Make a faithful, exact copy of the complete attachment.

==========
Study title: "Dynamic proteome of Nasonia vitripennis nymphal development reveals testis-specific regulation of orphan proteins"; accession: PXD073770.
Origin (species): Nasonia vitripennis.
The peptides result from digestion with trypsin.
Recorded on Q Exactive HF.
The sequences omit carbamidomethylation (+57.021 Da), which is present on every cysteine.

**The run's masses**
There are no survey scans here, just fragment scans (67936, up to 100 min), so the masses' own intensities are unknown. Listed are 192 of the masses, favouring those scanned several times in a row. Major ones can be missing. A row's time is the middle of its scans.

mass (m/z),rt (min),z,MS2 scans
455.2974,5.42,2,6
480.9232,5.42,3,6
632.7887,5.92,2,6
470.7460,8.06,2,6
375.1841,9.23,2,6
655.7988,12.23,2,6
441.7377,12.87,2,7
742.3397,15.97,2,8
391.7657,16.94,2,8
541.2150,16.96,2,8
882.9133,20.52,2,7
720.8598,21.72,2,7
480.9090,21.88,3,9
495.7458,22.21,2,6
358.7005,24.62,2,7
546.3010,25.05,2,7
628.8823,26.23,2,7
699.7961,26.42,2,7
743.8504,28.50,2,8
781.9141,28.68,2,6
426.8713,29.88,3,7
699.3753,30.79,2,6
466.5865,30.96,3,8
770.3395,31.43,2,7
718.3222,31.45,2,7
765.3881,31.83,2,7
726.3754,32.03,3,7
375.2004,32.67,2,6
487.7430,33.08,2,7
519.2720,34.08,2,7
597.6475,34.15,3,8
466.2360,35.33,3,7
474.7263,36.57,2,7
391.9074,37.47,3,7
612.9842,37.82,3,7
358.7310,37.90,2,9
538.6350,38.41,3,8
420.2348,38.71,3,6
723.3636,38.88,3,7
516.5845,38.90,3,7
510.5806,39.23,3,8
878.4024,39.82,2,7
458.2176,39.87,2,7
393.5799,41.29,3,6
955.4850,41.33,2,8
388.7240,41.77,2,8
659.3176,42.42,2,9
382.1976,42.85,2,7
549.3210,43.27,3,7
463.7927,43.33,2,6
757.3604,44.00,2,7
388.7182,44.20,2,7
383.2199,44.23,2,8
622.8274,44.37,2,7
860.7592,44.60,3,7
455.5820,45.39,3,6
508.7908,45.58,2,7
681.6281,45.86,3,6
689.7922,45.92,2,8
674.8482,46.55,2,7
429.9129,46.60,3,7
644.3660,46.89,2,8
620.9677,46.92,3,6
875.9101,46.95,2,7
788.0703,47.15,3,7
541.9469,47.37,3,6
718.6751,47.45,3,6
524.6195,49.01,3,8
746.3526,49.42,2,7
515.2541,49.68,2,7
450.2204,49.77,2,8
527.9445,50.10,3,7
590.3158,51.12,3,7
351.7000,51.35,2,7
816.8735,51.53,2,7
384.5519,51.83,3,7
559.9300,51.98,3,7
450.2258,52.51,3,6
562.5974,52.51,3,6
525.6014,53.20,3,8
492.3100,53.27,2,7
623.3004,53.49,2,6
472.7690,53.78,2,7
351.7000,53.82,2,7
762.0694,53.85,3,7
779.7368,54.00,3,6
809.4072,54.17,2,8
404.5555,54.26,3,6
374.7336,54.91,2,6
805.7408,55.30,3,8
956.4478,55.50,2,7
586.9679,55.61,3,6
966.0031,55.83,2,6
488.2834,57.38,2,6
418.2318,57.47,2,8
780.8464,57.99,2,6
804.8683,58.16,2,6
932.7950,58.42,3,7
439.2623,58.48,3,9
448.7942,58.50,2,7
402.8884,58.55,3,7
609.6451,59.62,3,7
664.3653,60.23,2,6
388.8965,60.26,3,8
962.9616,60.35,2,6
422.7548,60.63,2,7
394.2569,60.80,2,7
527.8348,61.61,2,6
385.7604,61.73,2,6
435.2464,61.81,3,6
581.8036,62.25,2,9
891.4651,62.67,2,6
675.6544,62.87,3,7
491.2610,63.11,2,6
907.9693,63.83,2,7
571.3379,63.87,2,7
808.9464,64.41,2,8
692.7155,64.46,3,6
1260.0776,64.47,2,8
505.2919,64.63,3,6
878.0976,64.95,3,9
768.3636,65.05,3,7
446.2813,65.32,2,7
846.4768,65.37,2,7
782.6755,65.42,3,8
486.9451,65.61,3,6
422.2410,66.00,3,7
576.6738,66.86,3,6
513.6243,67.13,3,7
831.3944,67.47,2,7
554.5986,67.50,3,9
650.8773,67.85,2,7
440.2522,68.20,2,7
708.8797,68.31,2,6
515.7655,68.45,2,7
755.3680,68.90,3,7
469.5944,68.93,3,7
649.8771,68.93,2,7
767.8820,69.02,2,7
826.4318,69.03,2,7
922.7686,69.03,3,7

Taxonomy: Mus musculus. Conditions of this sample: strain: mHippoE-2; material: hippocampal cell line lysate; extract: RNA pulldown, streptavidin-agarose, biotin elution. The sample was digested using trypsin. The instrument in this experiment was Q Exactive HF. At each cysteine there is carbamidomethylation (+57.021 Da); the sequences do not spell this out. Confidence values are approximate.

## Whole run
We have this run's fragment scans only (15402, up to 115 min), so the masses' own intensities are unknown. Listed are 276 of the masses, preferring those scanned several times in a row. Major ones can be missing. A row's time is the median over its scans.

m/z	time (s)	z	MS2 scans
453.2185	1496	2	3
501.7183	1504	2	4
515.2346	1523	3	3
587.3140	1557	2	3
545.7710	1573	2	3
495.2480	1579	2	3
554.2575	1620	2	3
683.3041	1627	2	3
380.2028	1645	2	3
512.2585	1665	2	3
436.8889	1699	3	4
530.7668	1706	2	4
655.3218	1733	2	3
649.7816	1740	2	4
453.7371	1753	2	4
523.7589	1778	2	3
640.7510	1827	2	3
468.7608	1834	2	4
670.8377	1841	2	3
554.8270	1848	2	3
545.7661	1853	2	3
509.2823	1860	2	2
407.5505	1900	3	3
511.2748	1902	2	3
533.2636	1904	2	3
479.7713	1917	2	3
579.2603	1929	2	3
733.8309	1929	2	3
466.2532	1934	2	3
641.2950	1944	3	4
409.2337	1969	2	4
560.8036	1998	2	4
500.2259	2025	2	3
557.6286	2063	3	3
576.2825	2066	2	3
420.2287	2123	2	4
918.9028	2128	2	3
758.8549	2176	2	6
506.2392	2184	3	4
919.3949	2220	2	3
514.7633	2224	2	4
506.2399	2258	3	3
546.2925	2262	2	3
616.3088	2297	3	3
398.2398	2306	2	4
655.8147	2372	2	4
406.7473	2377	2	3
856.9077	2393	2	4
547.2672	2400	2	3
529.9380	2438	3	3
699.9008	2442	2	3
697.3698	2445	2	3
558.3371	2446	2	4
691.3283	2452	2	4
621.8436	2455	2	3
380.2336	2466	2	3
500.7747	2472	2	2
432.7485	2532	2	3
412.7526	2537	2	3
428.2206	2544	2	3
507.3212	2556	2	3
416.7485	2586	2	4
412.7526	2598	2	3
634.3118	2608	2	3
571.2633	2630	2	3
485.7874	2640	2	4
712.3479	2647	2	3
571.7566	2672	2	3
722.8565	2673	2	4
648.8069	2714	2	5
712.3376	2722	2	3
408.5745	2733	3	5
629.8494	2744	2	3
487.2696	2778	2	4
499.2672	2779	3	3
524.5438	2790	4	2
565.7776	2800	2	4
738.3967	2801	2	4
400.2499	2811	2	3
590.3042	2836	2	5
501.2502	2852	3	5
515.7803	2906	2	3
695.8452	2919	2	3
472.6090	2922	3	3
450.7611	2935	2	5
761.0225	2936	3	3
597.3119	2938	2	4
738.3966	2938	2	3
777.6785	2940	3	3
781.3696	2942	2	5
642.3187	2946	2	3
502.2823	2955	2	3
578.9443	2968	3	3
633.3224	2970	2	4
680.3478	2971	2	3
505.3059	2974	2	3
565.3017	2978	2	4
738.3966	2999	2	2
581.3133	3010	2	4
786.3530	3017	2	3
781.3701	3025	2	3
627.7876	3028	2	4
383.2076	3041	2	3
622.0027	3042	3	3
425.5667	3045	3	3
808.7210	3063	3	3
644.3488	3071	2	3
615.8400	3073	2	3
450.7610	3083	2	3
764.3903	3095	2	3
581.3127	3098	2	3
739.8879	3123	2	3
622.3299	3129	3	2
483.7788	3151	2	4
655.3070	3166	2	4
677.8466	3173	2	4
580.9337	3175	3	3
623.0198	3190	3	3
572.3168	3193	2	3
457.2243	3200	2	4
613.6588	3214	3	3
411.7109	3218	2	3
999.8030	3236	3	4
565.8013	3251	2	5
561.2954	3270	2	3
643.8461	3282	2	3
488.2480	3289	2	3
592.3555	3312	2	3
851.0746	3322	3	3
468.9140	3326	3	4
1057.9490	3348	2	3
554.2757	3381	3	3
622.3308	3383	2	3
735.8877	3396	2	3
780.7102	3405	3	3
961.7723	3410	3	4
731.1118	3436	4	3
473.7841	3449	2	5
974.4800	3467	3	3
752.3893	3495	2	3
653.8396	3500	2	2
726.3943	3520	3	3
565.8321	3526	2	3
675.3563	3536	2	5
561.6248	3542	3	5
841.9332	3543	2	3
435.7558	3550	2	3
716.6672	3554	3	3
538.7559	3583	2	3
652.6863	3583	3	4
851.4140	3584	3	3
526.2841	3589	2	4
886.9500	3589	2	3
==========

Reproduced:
Study title: "Dynamic proteome of Nasonia vitripennis nymphal development reveals testis-specific regulation of orphan proteins"; accession: PXD073770.
Origin (species): Nasonia vitripennis.
The peptides result from digestion with trypsin.
Recorded on Q Exactive HF.
The sequences omit carbamidomethylation (+57.021 Da), which is present on every cysteine.

**The run's masses**
There are no survey scans here, just fragment scans (67936, up to 100 min), so the masses' own intensities are unknown. Listed are 192 of the masses, favouring those scanned several times in a row. Major ones can be missing. A row's time is the middle of its scans.

mass (m/z),rt (min),z,MS2 scans
455.2974,5.42,2,6
480.9232,5.42,3,6
632.7887,5.92,2,6
470.7460,8.06,2,6
375.1841,9.23,2,6
655.7988,12.23,2,6
441.7377,12.87,2,7
742.3397,15.97,2,8
391.7657,16.94,2,8
541.2150,16.96,2,8
882.9133,20.52,2,7
720.8598,21.72,2,7
480.9090,21.88,3,9
495.7458,22.21,2,6
358.7005,24.62,2,7
546.3010,25.05,2,7
628.8823,26.23,2,7
699.7961,26.42,2,7
743.8504,28.50,2,8
781.9141,28.68,2,6
426.8713,29.88,3,7
699.3753,30.79,2,6
466.5865,30.96,3,8
770.3395,31.43,2,7
718.3222,31.45,2,7
765.3881,31.83,2,7
726.3754,32.03,3,7
375.2004,32.67,2,6
487.7430,33.08,2,7
519.2720,34.08,2,7
597.6475,34.15,3,8
466.2360,35.33,3,7
474.7263,36.57,2,7
391.9074,37.47,3,7
612.9842,37.82,3,7
358.7310,37.90,2,9
538.6350,38.41,3,8
420.2348,38.71,3,6
723.3636,38.88,3,7
516.5845,38.90,3,7
510.5806,39.23,3,8
878.4024,39.82,2,7
458.2176,39.87,2,7
393.5799,41.29,3,6
955.4850,41.33,2,8
388.7240,41.77,2,8
659.3176,42.42,2,9
382.1976,42.85,2,7
549.3210,43.27,3,7
463.7927,43.33,2,6
757.3604,44.00,2,7
388.7182,44.20,2,7
383.2199,44.23,2,8
622.8274,44.37,2,7
860.7592,44.60,3,7
455.5820,45.39,3,6
508.7908,45.58,2,7
681.6281,45.86,3,6
689.7922,45.92,2,8
674.8482,46.55,2,7
429.9129,46.60,3,7
644.3660,46.89,2,8
620.9677,46.92,3,6
875.9101,46.95,2,7
788.0703,47.15,3,7
541.9469,47.37,3,6
718.6751,47.45,3,6
524.6195,49.01,3,8
746.3526,49.42,2,7
515.2541,49.68,2,7
450.2204,49.77,2,8
527.9445,50.10,3,7
590.3158,51.12,3,7
351.7000,51.35,2,7
816.8735,51.53,2,7
384.5519,51.83,3,7
559.9300,51.98,3,7
450.2258,52.51,3,6
562.5974,52.51,3,6
525.6014,53.20,3,8
492.3100,53.27,2,7
623.3004,53.49,2,6
472.7690,53.78,2,7
351.7000,53.82,2,7
762.0694,53.85,3,7
779.7368,54.00,3,6
809.4072,54.17,2,8
404.5555,54.26,3,6
374.7336,54.91,2,6
805.7408,55.30,3,8
956.4478,55.50,2,7
586.9679,55.61,3,6
966.0031,55.83,2,6
488.2834,57.38,2,6
418.2318,57.47,2,8
780.8464,57.99,2,6
804.8683,58.16,2,6
932.7950,58.42,3,7
439.2623,58.48,3,9
448.7942,58.50,2,7
402.8884,58.55,3,7
609.6451,59.62,3,7
664.3653,60.23,2,6
388.8965,60.26,3,8
962.9616,60.35,2,6
422.7548,60.63,2,7
394.2569,60.80,2,7
527.8348,61.61,2,6
385.7604,61.73,2,6
435.2464,61.81,3,6
581.8036,62.25,2,9
891.4651,62.67,2,6
675.6544,62.87,3,7
491.2610,63.11,2,6
907.9693,63.83,2,7
571.3379,63.87,2,7
808.9464,64.41,2,8
692.7155,64.46,3,6
1260.0776,64.47,2,8
505.2919,64.63,3,6
878.0976,64.95,3,9
768.3636,65.05,3,7
446.2813,65.32,2,7
846.4768,65.37,2,7
782.6755,65.42,3,8
486.9451,65.61,3,6
422.2410,66.00,3,7
576.6738,66.86,3,6
513.6243,67.13,3,7
831.3944,67.47,2,7
554.5986,67.50,3,9
650.8773,67.85,2,7
440.2522,68.20,2,7
708.8797,68.31,2,6
515.7655,68.45,2,7
755.3680,68.90,3,7
469.5944,68.93,3,7
649.8771,68.93,2,7
767.8820,69.02,2,7
826.4318,69.03,2,7
922.7686,69.03,3,7

Taxonomy: Mus musculus. Conditions of this sample: strain: mHippoE-2; material: hippocampal cell line lysate; extract: RNA pulldown, streptavidin-agarose, biotin elution. The sample was digested using trypsin. The instrument in this experiment was Q Exactive HF. At each cysteine there is carbamidomethylation (+57.021 Da); the sequences do not spell this out. Confidence values are approximate.

## Whole run
We have this run's fragment scans only (15402, up to 115 min), so the masses' own intensities are unknown. Listed are 276 of the masses, preferring those scanned several times in a row. Major ones can be missing. A row's time is the median over its scans.

m/z	time (s)	z	MS2 scans
453.2185	1496	2	3
501.7183	1504	2	4
515.2346	1523	3	3
587.3140	1557	2	3
545.7710	1573	2	3
495.2480	1579	2	3
554.2575	1620	2	3
683.3041	1627	2	3
380.2028	1645	2	3
512.2585	1665	2	3
436.8889	1699	3	4
530.7668	1706	2	4
655.3218	1733	2	3
649.7816	1740	2	4
453.7371	1753	2	4
523.7589	1778	2	3
640.7510	1827	2	3
468.7608	1834	2	4
670.8377	1841	2	3
554.8270	1848	2	3
545.7661	1853	2	3
509.2823	1860	2	2
407.5505	1900	3	3
511.2748	1902	2	3
533.2636	1904	2	3
479.7713	1917	2	3
579.2603	1929	2	3
733.8309	1929	2	3
466.2532	1934	2	3
641.2950	1944	3	4
409.2337	1969	2	4
560.8036	1998	2	4
500.2259	2025	2	3
557.6286	2063	3	3
576.2825	2066	2	3
420.2287	2123	2	4
918.9028	2128	2	3
758.8549	2176	2	6
506.2392	2184	3	4
919.3949	2220	2	3
514.7633	2224	2	4
506.2399	2258	3	3
546.2925	2262	2	3
616.3088	2297	3	3
398.2398	2306	2	4
655.8147	2372	2	4
406.7473	2377	2	3
856.9077	2393	2	4
547.2672	2400	2	3
529.9380	2438	3	3
699.9008	2442	2	3
697.3698	2445	2	3
558.3371	2446	2	4
691.3283	2452	2	4
621.8436	2455	2	3
380.2336	2466	2	3
500.7747	2472	2	2
432.7485	2532	2	3
412.7526	2537	2	3
428.2206	2544	2	3
507.3212	2556	2	3
416.7485	2586	2	4
412.7526	2598	2	3
634.3118	2608	2	3
571.2633	2630	2	3
485.7874	2640	2	4
712.3479	2647	2	3
571.7566	2672	2	3
722.8565	2673	2	4
648.8069	2714	2	5
712.3376	2722	2	3
408.5745	2733	3	5
629.8494	2744	2	3
487.2696	2778	2	4
499.2672	2779	3	3
524.5438	2790	4	2
565.7776	2800	2	4
738.3967	2801	2	4
400.2499	2811	2	3
590.3042	2836	2	5
501.2502	2852	3	5
515.7803	2906	2	3
695.8452	2919	2	3
472.6090	2922	3	3
450.7611	2935	2	5
761.0225	2936	3	3
597.3119	2938	2	4
738.3966	2938	2	3
777.6785	2940	3	3
781.3696	2942	2	5
642.3187	2946	2	3
502.2823	2955	2	3
578.9443	2968	3	3
633.3224	2970	2	4
680.3478	2971	2	3
505.3059	2974	2	3
565.3017	2978	2	4
738.3966	2999	2	2
581.3133	3010	2	4
786.3530	3017	2	3
781.3701	3025	2	3
627.7876	3028	2	4
383.2076	3041	2	3
622.0027	3042	3	3
425.5667	3045	3	3
808.7210	3063	3	3
644.3488	3071	2	3
615.8400	3073	2	3
450.7610	3083	2	3
764.3903	3095	2	3
581.3127	3098	2	3
739.8879	3123	2	3
622.3299	3129	3	2
483.7788	3151	2	4
655.3070	3166	2	4
677.8466	3173	2	4
580.9337	3175	3	3
623.0198	3190	3	3
572.3168	3193	2	3
457.2243	3200	2	4
613.6588	3214	3	3
411.7109	3218	2	3
999.8030	3236	3	4
565.8013	3251	2	5
561.2954	3270	2	3
643.8461	3282	2	3
488.2480	3289	2	3
592.3555	3312	2	3
851.0746	3322	3	3
468.9140	3326	3	4
1057.9490	3348	2	3
554.2757	3381	3	3
622.3308	3383	2	3
735.8877	3396	2	3
780.7102	3405	3	3
961.7723	3410	3	4
731.1118	3436	4	3
473.7841	3449	2	5
974.4800	3467	3	3
752.3893	3495	2	3
653.8396	3500	2	2
726.3943	3520	3	3
565.8321	3526	2	3
675.3563	3536	2	5
561.6248	3542	3	5
841.9332	3543	2	3
435.7558	3550	2	3
716.6672	3554	3	3
538.7559	3583	2	3
652.6863	3583	3	4
851.4140	3584	3	3
526.2841	3589	2	4
886.9500	3589	2	3